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Top Paris wine bars and restaurants

Our comprehensive list features a mix of traditional establishments and new-to-the-scene spots...

For wine lovers worldwide, heading to Paris is a no brainer. Although home to quite a few staples, the city’s wine bar scene is constantly evolving. Whether you’re keen on the classics, can’t get enough of natural wine, or find yourself straddled somewhere in between, the City of Lights promises an endless amount of chic options for imbibing amongst friends.

When seeking out wine bars in Paris, we take a few major factors into consideration: ambiance, price point, food options, and of course, wine selection. Although a difficult feat, we’ve rounded up 10 unmissable places to drink wine in Paris. Some featured spots provide a quaint and quiet reprieve from the city’s constant bustle, while others provide ample, patron-packed terrace space perfect for people watching. Our comprehensive list features a mix of traditional establishments and new-to-the-scene spots, which cater to a variety of wine styles, palate preferences, budgets, and location. Santé!


Barav

Best for groups

In terms of location, selection, and affordability, Barav is certainly one of the city’s best; couple that with simple-yet-tasty snacks, central location, a great outdoor terrace, and friendly service, and it’s truly no surprise that this place finds itself at the top of our list. Although the bar has been around since 2007 – and has definitely grown in popularity since then – Barav (which is short for bar à vin) has still managed to maintain its neighbourhood feel.

The wine bar/wine cave features over 250 references, all available to purchase for takeaway or consume on site. The ever-changing by-the-glass list features 12 references at all times, most of which are traditional expressions from classic regions, and a variety of planches and sandwiches promise to satisfy your urge to snack without weighing you down. On a sunny day, grab a seat on the terrace, pop a bottle of your choice (with a low corkage fee of just 6€), and enjoy. Don’t skip on the gooey croque campagne, laden with gooey truffled brie, honey, and arugula.


Le Bon Georges

Best bistro

Fair warning: Le Bon Georges isn’t your average, run-of-the-mill Parisian bistro. Located in the 9th arrondissement, this restaurant’s jaw-dropping storefront is like something out of a movie, clad with wooden walls, chalkboard slate menus, and a beautiful wrap-around terrace. The restaurant was founded by Benoit Duval-Arnould, a former agricultural engineer, back in 2013. Since then, he’s entrusted the restaurant’s Bible-like wine list to his head sommelier, Elise Esnouf, who is ready and eager to lead guests to their perfect bottle.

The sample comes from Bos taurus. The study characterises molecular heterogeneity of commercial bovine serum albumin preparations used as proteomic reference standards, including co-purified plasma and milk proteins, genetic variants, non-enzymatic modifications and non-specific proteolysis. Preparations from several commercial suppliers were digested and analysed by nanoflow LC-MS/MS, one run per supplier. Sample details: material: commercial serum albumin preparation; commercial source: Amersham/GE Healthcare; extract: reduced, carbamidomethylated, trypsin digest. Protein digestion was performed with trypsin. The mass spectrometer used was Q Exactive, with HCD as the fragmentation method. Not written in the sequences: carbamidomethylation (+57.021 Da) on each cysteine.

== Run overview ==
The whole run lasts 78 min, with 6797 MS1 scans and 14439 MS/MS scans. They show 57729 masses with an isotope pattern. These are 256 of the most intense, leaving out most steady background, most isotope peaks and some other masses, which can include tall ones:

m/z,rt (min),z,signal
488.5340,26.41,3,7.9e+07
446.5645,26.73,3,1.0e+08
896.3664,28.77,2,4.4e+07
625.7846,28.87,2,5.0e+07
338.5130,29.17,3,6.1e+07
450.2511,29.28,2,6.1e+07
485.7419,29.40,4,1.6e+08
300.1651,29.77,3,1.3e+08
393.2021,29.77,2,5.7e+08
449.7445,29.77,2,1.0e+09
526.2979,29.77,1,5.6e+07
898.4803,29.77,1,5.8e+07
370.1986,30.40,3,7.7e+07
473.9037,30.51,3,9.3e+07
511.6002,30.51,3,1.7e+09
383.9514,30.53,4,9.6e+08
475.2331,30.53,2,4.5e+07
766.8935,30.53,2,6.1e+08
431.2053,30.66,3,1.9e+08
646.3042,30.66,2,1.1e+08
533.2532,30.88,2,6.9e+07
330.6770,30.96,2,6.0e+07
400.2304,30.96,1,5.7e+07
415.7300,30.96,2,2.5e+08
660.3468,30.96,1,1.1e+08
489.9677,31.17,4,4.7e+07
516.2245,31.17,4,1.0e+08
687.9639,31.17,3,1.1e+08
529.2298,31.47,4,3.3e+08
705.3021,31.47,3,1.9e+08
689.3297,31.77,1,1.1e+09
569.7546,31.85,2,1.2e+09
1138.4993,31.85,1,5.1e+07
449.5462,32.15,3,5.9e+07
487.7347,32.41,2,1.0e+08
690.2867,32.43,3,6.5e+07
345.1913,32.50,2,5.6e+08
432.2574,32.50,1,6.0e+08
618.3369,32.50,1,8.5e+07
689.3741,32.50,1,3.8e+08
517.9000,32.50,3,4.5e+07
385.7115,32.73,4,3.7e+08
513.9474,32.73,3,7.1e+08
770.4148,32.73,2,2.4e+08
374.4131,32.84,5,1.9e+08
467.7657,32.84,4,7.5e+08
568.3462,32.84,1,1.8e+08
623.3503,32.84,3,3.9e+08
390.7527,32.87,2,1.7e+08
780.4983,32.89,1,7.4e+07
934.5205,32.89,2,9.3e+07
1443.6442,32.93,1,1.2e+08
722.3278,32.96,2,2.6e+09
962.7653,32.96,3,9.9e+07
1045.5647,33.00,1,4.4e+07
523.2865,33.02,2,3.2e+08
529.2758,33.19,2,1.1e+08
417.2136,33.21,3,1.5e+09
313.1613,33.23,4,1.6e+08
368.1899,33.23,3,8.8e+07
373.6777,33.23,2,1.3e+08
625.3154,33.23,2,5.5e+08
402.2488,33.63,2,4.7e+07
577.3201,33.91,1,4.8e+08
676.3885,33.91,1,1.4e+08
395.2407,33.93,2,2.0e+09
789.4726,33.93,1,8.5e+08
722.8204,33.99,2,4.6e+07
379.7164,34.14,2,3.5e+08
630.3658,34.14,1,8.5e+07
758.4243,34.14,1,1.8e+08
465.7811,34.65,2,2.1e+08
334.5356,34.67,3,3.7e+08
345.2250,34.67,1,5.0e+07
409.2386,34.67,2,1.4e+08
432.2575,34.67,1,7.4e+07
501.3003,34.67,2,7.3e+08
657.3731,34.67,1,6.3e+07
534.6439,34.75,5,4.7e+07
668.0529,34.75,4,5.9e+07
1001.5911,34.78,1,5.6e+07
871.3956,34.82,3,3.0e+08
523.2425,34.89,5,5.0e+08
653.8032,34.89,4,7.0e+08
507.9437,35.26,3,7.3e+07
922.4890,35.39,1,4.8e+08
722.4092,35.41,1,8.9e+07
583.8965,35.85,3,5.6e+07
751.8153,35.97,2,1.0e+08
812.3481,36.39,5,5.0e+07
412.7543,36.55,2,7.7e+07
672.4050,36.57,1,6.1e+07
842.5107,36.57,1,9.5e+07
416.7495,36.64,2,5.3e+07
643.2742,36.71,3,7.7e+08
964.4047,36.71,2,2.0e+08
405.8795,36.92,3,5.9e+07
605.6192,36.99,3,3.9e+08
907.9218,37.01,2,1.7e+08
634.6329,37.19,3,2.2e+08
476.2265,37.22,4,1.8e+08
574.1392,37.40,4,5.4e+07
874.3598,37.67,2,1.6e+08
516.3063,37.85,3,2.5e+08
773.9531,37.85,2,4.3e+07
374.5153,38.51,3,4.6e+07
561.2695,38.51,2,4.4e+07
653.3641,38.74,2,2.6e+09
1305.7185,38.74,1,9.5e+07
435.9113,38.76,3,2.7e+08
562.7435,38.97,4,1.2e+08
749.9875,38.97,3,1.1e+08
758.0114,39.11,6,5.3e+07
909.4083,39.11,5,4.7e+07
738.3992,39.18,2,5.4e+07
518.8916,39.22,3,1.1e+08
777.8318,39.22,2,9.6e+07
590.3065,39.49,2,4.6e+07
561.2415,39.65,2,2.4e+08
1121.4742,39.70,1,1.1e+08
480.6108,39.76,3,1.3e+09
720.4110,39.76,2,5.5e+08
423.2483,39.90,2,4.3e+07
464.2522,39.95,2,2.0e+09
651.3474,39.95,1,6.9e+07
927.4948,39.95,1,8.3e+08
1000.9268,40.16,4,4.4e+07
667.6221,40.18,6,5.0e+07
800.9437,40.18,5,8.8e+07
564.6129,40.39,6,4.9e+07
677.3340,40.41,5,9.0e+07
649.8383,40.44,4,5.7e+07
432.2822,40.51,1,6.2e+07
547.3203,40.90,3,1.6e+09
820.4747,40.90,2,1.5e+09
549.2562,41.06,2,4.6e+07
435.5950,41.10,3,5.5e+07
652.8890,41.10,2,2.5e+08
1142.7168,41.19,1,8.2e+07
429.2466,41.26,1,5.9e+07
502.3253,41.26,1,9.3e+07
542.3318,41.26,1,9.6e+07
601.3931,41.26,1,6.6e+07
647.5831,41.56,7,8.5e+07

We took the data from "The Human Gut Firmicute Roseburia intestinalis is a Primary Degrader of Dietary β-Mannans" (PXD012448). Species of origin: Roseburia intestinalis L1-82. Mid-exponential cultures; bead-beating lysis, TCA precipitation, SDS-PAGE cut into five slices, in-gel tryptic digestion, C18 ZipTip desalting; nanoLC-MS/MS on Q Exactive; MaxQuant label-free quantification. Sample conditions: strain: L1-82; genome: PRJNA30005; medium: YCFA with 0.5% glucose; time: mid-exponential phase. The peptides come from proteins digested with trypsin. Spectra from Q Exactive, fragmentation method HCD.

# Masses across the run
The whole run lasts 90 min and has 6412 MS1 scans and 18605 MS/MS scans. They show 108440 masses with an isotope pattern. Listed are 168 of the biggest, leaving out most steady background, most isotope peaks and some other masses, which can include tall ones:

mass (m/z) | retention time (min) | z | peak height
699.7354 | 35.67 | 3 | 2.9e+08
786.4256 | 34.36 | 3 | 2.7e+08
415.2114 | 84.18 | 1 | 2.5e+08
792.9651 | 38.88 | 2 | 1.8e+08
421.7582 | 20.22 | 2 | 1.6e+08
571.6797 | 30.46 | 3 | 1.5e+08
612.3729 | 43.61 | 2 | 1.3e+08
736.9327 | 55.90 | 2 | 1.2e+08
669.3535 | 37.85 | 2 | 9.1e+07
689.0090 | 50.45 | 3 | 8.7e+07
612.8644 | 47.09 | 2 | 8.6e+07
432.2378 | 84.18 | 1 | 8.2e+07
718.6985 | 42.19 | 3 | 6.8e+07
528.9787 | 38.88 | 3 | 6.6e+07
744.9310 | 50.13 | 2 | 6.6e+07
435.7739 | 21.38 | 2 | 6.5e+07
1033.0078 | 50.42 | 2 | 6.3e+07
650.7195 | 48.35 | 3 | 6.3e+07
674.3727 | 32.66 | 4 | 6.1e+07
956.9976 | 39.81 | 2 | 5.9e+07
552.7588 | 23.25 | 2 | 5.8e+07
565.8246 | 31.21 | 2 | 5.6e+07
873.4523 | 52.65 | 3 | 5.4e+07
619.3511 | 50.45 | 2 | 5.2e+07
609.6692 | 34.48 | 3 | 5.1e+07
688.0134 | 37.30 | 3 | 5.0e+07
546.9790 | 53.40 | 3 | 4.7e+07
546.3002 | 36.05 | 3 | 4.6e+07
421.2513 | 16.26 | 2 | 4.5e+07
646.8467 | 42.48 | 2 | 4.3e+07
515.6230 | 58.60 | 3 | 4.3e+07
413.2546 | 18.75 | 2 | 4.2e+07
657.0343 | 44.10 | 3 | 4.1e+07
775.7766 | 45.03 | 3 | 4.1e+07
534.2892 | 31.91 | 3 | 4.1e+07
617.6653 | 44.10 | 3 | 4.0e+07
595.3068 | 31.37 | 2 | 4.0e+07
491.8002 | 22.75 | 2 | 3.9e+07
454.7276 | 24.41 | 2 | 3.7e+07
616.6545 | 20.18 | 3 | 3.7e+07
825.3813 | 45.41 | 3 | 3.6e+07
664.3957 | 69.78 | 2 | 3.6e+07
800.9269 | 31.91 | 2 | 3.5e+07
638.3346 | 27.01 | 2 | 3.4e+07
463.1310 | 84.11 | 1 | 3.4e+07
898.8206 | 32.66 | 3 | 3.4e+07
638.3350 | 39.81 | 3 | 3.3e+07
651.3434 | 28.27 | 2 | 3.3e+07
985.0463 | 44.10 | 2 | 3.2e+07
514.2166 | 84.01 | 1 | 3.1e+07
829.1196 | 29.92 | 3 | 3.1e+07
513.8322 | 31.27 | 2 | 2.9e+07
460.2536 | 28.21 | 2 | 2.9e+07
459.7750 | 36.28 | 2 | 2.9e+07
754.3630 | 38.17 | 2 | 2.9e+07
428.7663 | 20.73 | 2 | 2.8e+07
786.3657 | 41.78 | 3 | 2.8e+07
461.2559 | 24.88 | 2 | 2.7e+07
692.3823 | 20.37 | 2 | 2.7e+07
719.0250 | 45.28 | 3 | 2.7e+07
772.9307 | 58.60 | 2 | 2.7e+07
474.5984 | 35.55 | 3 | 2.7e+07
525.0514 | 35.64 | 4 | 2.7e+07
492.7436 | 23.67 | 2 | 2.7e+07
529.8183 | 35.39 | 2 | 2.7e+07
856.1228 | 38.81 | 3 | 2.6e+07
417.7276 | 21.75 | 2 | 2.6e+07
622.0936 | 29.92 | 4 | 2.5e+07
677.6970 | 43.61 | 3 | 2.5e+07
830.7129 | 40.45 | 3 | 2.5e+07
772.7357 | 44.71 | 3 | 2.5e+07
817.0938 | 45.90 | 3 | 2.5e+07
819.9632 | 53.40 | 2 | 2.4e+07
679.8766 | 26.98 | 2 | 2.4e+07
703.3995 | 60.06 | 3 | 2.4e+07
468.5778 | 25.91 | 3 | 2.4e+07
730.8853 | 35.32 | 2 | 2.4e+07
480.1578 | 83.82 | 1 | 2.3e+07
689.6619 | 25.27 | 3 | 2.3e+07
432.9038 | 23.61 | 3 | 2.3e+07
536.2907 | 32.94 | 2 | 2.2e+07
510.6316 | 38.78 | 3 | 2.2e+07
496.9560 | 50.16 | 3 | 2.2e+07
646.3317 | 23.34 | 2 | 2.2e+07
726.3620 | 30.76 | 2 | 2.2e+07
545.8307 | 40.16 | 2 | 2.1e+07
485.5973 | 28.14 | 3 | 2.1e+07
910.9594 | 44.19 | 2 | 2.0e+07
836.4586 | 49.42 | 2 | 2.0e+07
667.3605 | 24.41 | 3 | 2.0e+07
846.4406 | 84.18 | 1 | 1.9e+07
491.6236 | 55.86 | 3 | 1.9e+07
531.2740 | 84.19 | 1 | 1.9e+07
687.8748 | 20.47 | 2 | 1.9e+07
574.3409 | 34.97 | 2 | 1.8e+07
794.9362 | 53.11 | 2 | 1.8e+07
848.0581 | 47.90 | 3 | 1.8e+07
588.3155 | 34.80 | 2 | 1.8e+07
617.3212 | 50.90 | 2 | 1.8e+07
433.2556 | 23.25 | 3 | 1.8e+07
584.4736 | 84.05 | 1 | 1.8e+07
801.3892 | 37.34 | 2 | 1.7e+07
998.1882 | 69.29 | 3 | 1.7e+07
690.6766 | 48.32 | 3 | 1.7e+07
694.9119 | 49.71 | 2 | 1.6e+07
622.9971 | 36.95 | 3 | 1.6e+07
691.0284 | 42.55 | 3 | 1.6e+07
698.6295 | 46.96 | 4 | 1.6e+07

Expect hearty French dishes (gratin dauphinois, steak haché, homemade chips, and more), crafted from high-quality ingredients sourced from local purveyors. In terms of wine, this highly curated list has all of its bases covered. Best of all, the restaurant is open 7 days per week, from 12-3pm for lunch and 6-11pm for dinner service (and continuous drinks/snack service at the bar in between).


Willi’s Wine Bar

Best for classics (especially Rhône wines)

Contrary to popular belief, Willi’s is not actually named for the founder of this long-standing Parisian wine bar, but rather a local dog that prowled the streets of Paris’ 1st arrondissement in days past. The bar has been a staple in the neighbourhood since 1980, originally established by England-born Mark Williamson.

Williamson’s love for Rhône wines – despite their unpopularity a few decades back – allowed him to secure deep yearly quantities of wines that find themselves allocated today. For those looking to indulge in back vintages of Clape, Gangloff, and other classic producers, this is the place for you. Willi’s robust wine selections are served up alongside a mix of classic French and American favourites, including foie gras, mushroom lasagne, burgers, magret de canard, and bouillabaisse. Although Rhône-heavy, the list presents extensive offerings from Champagne, the Languedoc, and Italy. By-the-glass options are served in small, standard, and carafe sizing, and an extensive dessert menu is available. (Side note: For those looking to pay homage to Willi himself, you’ll find his tomb just under the gas meter to the left of the bar’s front door.)